Write a 525- to 800-word paper in which you apply a theoretical approach to the Jameson family. Address each prompt below with thorough and logical responses. Using Cognitive Behavior TheorySelect a theory from the Week 3 readings that most aligns with your desired approach to family therapy.Describe how you would apply your chosen theory to address the counseling needs of the Jameson family.Describe specific techniques, assessments, or interventions associated with your chosen theory that you would use to address the family’s concerns.Provide examples of how these techniques, assessments, or interventions could result in a positive outcome.Describe the advantages and limitations you may encounter when using this approach with the Jameson family.Incorporate research from current, scholarly references to support your thinking.Cite 3–5 scholarly sources in addition to the textbook.
Write a 525- to 800-word paper in which you apply a theoretical approach to the Jameson family. Address each prompt below with thorough and logical responses. Using Cognitive Behavior Theory Select a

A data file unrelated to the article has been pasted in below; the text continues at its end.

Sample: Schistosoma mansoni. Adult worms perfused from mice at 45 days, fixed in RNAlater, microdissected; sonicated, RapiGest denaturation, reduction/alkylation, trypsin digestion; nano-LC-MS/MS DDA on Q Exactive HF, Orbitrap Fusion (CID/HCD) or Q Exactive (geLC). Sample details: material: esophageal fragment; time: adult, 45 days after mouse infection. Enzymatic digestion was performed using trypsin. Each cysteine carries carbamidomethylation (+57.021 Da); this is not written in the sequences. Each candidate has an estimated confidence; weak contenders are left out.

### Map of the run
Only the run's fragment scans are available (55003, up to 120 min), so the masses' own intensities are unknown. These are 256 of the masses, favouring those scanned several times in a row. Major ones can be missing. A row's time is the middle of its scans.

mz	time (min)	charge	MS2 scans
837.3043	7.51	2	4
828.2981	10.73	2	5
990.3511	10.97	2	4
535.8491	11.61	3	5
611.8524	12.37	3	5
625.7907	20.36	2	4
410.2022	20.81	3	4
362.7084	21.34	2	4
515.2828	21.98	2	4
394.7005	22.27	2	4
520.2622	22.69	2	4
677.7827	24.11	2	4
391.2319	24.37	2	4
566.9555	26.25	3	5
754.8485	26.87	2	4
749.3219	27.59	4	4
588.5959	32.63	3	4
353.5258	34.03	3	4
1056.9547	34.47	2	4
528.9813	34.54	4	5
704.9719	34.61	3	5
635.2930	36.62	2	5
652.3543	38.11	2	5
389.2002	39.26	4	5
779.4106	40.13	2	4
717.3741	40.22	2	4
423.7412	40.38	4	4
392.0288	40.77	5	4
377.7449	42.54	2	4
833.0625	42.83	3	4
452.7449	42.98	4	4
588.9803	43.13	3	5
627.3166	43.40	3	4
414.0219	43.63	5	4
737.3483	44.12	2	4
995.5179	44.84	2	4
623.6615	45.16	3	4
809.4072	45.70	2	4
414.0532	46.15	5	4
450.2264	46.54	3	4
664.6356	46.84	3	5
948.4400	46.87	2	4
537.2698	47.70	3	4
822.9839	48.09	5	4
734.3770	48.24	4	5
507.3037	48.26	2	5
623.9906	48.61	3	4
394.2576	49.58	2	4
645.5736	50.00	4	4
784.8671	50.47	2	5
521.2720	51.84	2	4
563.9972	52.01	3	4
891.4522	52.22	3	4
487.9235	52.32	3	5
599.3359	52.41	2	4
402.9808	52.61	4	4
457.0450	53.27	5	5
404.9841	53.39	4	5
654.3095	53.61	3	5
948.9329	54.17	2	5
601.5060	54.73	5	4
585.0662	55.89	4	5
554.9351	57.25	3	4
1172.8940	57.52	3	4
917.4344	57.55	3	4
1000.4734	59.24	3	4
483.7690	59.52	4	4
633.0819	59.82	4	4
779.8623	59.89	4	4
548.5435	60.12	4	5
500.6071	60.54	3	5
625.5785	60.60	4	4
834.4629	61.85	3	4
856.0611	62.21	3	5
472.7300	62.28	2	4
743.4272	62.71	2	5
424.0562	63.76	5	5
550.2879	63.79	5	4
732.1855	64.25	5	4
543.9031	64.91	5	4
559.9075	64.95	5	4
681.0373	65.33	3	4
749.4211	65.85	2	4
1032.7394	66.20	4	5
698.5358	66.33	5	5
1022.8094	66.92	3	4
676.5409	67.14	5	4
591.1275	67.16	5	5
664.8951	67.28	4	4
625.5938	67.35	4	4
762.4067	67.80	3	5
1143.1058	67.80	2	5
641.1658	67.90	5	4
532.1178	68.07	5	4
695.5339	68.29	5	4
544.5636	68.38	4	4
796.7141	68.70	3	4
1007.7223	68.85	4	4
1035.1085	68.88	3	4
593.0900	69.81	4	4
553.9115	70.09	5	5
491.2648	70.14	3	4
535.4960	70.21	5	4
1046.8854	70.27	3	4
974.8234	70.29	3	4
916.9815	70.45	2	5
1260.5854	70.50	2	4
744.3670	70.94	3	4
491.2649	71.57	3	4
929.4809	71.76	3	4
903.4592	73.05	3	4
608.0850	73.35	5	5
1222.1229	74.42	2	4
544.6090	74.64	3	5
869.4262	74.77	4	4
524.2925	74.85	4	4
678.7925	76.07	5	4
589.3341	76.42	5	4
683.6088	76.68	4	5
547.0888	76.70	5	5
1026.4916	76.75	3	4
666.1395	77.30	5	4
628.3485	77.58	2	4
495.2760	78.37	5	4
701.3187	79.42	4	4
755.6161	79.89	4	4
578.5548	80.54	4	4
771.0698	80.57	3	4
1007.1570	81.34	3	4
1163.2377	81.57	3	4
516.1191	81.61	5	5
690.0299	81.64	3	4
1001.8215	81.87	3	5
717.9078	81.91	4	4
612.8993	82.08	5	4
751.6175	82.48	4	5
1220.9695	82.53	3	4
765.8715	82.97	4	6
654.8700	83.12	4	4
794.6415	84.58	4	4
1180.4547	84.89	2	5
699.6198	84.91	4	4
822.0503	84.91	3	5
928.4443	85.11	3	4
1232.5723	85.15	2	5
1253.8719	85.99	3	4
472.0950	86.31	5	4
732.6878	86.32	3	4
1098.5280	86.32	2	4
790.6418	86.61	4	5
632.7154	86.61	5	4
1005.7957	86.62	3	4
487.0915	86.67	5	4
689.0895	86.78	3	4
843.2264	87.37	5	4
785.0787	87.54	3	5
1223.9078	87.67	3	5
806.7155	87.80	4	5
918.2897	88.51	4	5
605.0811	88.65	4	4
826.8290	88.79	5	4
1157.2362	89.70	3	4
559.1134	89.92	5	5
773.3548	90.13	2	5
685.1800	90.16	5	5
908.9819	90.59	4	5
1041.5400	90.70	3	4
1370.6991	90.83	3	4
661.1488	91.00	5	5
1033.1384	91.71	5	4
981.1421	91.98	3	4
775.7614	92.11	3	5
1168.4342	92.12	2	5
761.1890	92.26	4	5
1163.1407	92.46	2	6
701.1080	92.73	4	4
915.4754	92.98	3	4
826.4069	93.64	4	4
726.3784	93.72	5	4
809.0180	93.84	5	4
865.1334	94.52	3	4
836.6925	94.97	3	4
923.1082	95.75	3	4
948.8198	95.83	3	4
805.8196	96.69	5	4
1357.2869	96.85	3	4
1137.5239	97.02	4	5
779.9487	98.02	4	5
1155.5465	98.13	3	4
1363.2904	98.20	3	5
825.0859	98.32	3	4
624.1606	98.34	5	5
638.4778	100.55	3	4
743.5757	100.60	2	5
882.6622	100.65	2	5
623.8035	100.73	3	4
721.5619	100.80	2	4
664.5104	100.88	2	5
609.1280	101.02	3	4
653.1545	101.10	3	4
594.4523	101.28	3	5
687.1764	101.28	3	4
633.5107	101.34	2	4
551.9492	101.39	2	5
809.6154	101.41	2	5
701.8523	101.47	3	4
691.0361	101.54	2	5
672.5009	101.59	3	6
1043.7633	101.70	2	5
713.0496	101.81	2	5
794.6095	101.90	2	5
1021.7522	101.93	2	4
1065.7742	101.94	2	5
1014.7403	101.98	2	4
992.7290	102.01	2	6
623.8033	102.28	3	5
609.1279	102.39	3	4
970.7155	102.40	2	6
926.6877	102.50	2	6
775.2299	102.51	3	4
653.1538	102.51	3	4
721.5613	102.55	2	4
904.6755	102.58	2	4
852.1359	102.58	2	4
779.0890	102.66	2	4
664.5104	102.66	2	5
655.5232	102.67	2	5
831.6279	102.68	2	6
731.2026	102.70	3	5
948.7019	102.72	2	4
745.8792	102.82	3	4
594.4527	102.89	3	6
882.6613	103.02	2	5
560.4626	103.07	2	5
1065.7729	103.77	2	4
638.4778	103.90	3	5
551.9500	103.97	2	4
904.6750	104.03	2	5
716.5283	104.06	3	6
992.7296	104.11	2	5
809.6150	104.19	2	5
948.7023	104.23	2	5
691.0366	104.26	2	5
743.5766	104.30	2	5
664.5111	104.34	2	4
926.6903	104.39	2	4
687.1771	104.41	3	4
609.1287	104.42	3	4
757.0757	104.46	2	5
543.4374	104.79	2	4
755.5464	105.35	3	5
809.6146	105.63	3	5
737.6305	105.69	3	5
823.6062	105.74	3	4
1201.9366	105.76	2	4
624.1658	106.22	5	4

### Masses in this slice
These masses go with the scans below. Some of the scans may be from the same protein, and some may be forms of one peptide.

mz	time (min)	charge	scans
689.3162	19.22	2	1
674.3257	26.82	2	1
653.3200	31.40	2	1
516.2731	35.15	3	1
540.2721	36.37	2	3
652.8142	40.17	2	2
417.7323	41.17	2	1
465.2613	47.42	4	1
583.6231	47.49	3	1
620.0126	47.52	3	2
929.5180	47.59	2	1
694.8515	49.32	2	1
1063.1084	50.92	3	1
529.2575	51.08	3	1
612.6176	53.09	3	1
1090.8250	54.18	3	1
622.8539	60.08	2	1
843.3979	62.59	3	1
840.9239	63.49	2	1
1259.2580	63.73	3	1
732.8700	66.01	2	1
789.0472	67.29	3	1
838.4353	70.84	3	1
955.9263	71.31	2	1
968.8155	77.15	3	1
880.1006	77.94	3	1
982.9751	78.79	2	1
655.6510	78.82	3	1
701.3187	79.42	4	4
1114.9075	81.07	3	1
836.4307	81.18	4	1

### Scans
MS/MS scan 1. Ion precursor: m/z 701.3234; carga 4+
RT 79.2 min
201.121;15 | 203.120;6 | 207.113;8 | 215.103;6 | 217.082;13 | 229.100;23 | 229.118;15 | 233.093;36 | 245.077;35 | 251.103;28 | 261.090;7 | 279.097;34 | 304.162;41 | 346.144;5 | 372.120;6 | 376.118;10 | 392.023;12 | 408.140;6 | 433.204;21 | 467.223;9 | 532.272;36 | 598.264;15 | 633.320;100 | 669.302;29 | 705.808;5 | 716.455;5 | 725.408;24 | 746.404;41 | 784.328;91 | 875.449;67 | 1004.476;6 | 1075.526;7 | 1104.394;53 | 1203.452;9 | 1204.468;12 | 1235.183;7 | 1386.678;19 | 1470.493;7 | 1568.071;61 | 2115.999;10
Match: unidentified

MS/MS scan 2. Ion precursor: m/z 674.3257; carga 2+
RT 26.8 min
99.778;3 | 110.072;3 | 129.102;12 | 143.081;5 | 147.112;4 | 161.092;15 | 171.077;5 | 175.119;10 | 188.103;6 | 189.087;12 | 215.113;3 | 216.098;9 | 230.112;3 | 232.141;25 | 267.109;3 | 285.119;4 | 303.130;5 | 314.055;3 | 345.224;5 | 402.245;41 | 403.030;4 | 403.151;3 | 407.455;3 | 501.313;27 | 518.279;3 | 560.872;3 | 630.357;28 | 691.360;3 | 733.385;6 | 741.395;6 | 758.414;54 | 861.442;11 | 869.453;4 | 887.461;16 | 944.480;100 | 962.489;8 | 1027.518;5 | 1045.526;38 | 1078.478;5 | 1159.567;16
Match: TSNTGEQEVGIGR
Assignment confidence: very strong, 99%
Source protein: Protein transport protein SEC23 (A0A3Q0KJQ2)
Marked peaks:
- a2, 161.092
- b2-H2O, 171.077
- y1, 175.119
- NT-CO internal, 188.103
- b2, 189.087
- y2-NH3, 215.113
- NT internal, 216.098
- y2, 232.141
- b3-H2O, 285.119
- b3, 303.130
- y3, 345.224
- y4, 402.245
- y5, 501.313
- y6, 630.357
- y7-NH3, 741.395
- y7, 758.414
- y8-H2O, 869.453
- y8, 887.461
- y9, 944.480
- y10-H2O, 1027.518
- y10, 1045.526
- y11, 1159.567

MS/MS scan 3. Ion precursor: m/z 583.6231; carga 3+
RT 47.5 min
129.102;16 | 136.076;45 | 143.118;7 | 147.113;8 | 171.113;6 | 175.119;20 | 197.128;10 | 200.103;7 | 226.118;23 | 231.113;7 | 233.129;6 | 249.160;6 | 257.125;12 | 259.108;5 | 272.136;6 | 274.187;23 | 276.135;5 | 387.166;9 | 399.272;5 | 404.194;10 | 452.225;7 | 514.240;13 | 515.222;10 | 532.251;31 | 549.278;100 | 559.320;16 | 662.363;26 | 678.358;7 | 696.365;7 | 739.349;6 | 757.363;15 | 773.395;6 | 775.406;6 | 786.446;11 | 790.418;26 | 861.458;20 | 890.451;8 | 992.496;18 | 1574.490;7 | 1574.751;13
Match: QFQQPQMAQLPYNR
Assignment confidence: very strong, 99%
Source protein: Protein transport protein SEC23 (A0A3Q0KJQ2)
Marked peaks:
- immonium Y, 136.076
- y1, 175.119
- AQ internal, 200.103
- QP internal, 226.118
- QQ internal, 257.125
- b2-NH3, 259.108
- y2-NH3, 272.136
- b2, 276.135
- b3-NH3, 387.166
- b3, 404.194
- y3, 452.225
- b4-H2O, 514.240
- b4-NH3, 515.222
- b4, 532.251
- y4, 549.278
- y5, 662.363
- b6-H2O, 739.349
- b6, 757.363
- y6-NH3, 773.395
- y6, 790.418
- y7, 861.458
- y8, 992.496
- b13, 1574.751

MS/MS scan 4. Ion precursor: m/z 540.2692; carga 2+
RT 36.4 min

CCMH/565 v7 Case Study: Jameson Family, Session 1 Scenario: You are a counselor seeing the Jameson family. The Jameson family consists of the following primary family members: Joseph – father; 38-year-old African American male Sarah – mother; 35-year-old Latina American woman Steven – Sarah’s son/Joseph’s stepson; 14-year-old Latino male Jessica – Joseph and Sarah’s daughter; 10-year-old Afro-Latina female In your first session with the Jameson family, you learned the following information. Joseph, a prominent local attorney, is married to Sarah, the CEO of a major company. They have come to counseling due to marital issues, as well as discipline issues with Steven. Joseph states that Sarah has been acting suspicious lately and she has been spending increasingly more time away from the family. Sarah’s response to Joseph’s concerns is that he is “overreacting,” and his suspicion is pushing her and the children away. Steven indicates that his parents’ arguing worries him; he fears a divorce is imminent. He states that he has already survived one divorce and it was tough on him. He does not wish to endure another one. As a consequence of the arguing at home, his grades are slipping. He admits he’s begun to fail many of his classes and complains he cannot concentrate on school. Jessica echoes Steven’s concerns and adds that she is equally distressed about her parents’ relationship. She has begun to isolate herself, is eating less, and is less vocal in family and social interactions. During the first counseling session, you observe that Joseph and Sarah sit across the room from each other. The children have decided to sit in the middle, with Steven sitting closer to Joseph, and Jessica sitting closer to Sarah. During one of the conversations about the family’s presenting problem, you notice that Steven tries to talk over his parents quite a bit and even argues with them from time to time. You also notice that, when Joseph speaks to Sarah, he doesn’t maintain eye contact with her, preferring instead to speak directly to you. Finally, you notice that Jessica does not say much throughout the entire first session, even when prompted. In your conversations about extended family relationships, you learn that Sarah’s mother, Lydia, is very involved in the family’s life. She takes an active role with her grandchildren and tries to ease some of the relational tension between her daughter and Joseph. Sarah’s father, Anthony, is very strict with the family. He is particularly stern with the grandchildren. Furthermore, he believes that a husband should be the head of the household and that a wife should be submissive. Therefore, he encourages Sarah to stay in the relationship with Joseph and “work things out.” You also learn that both Lydia and Anthony are immigrants and devout Catholics. They raised Sarah to practice their faith. Due to their religious and cultural views, they strongly oppose divorce. Consequently, Sarah feels constant pressure to stay in the relationship. Joseph’s father, David, is very close with his son even though they live far apart from each other. They talk once a week about the kids and Joseph’s relationship with Sarah. Joseph’s mother, Nicole, is estranged from the family; she does not communicate with Joseph and has long since divorced David. As a result, David has admonished Joseph to not “repeat the same mistakes of my marriage.” David is very religious and uses his Protestant faith to encourage and instruct Joseph. Like Sarah’s parents, David’s religious views have also influenced his thoughts about divorce, and he discourages Joseph from considering it. Instead, David urges Joseph to reach out to religious figures in the church community to receive counsel about his marital issues. Copyright 2021 by University of Phoenix. All rights reserved.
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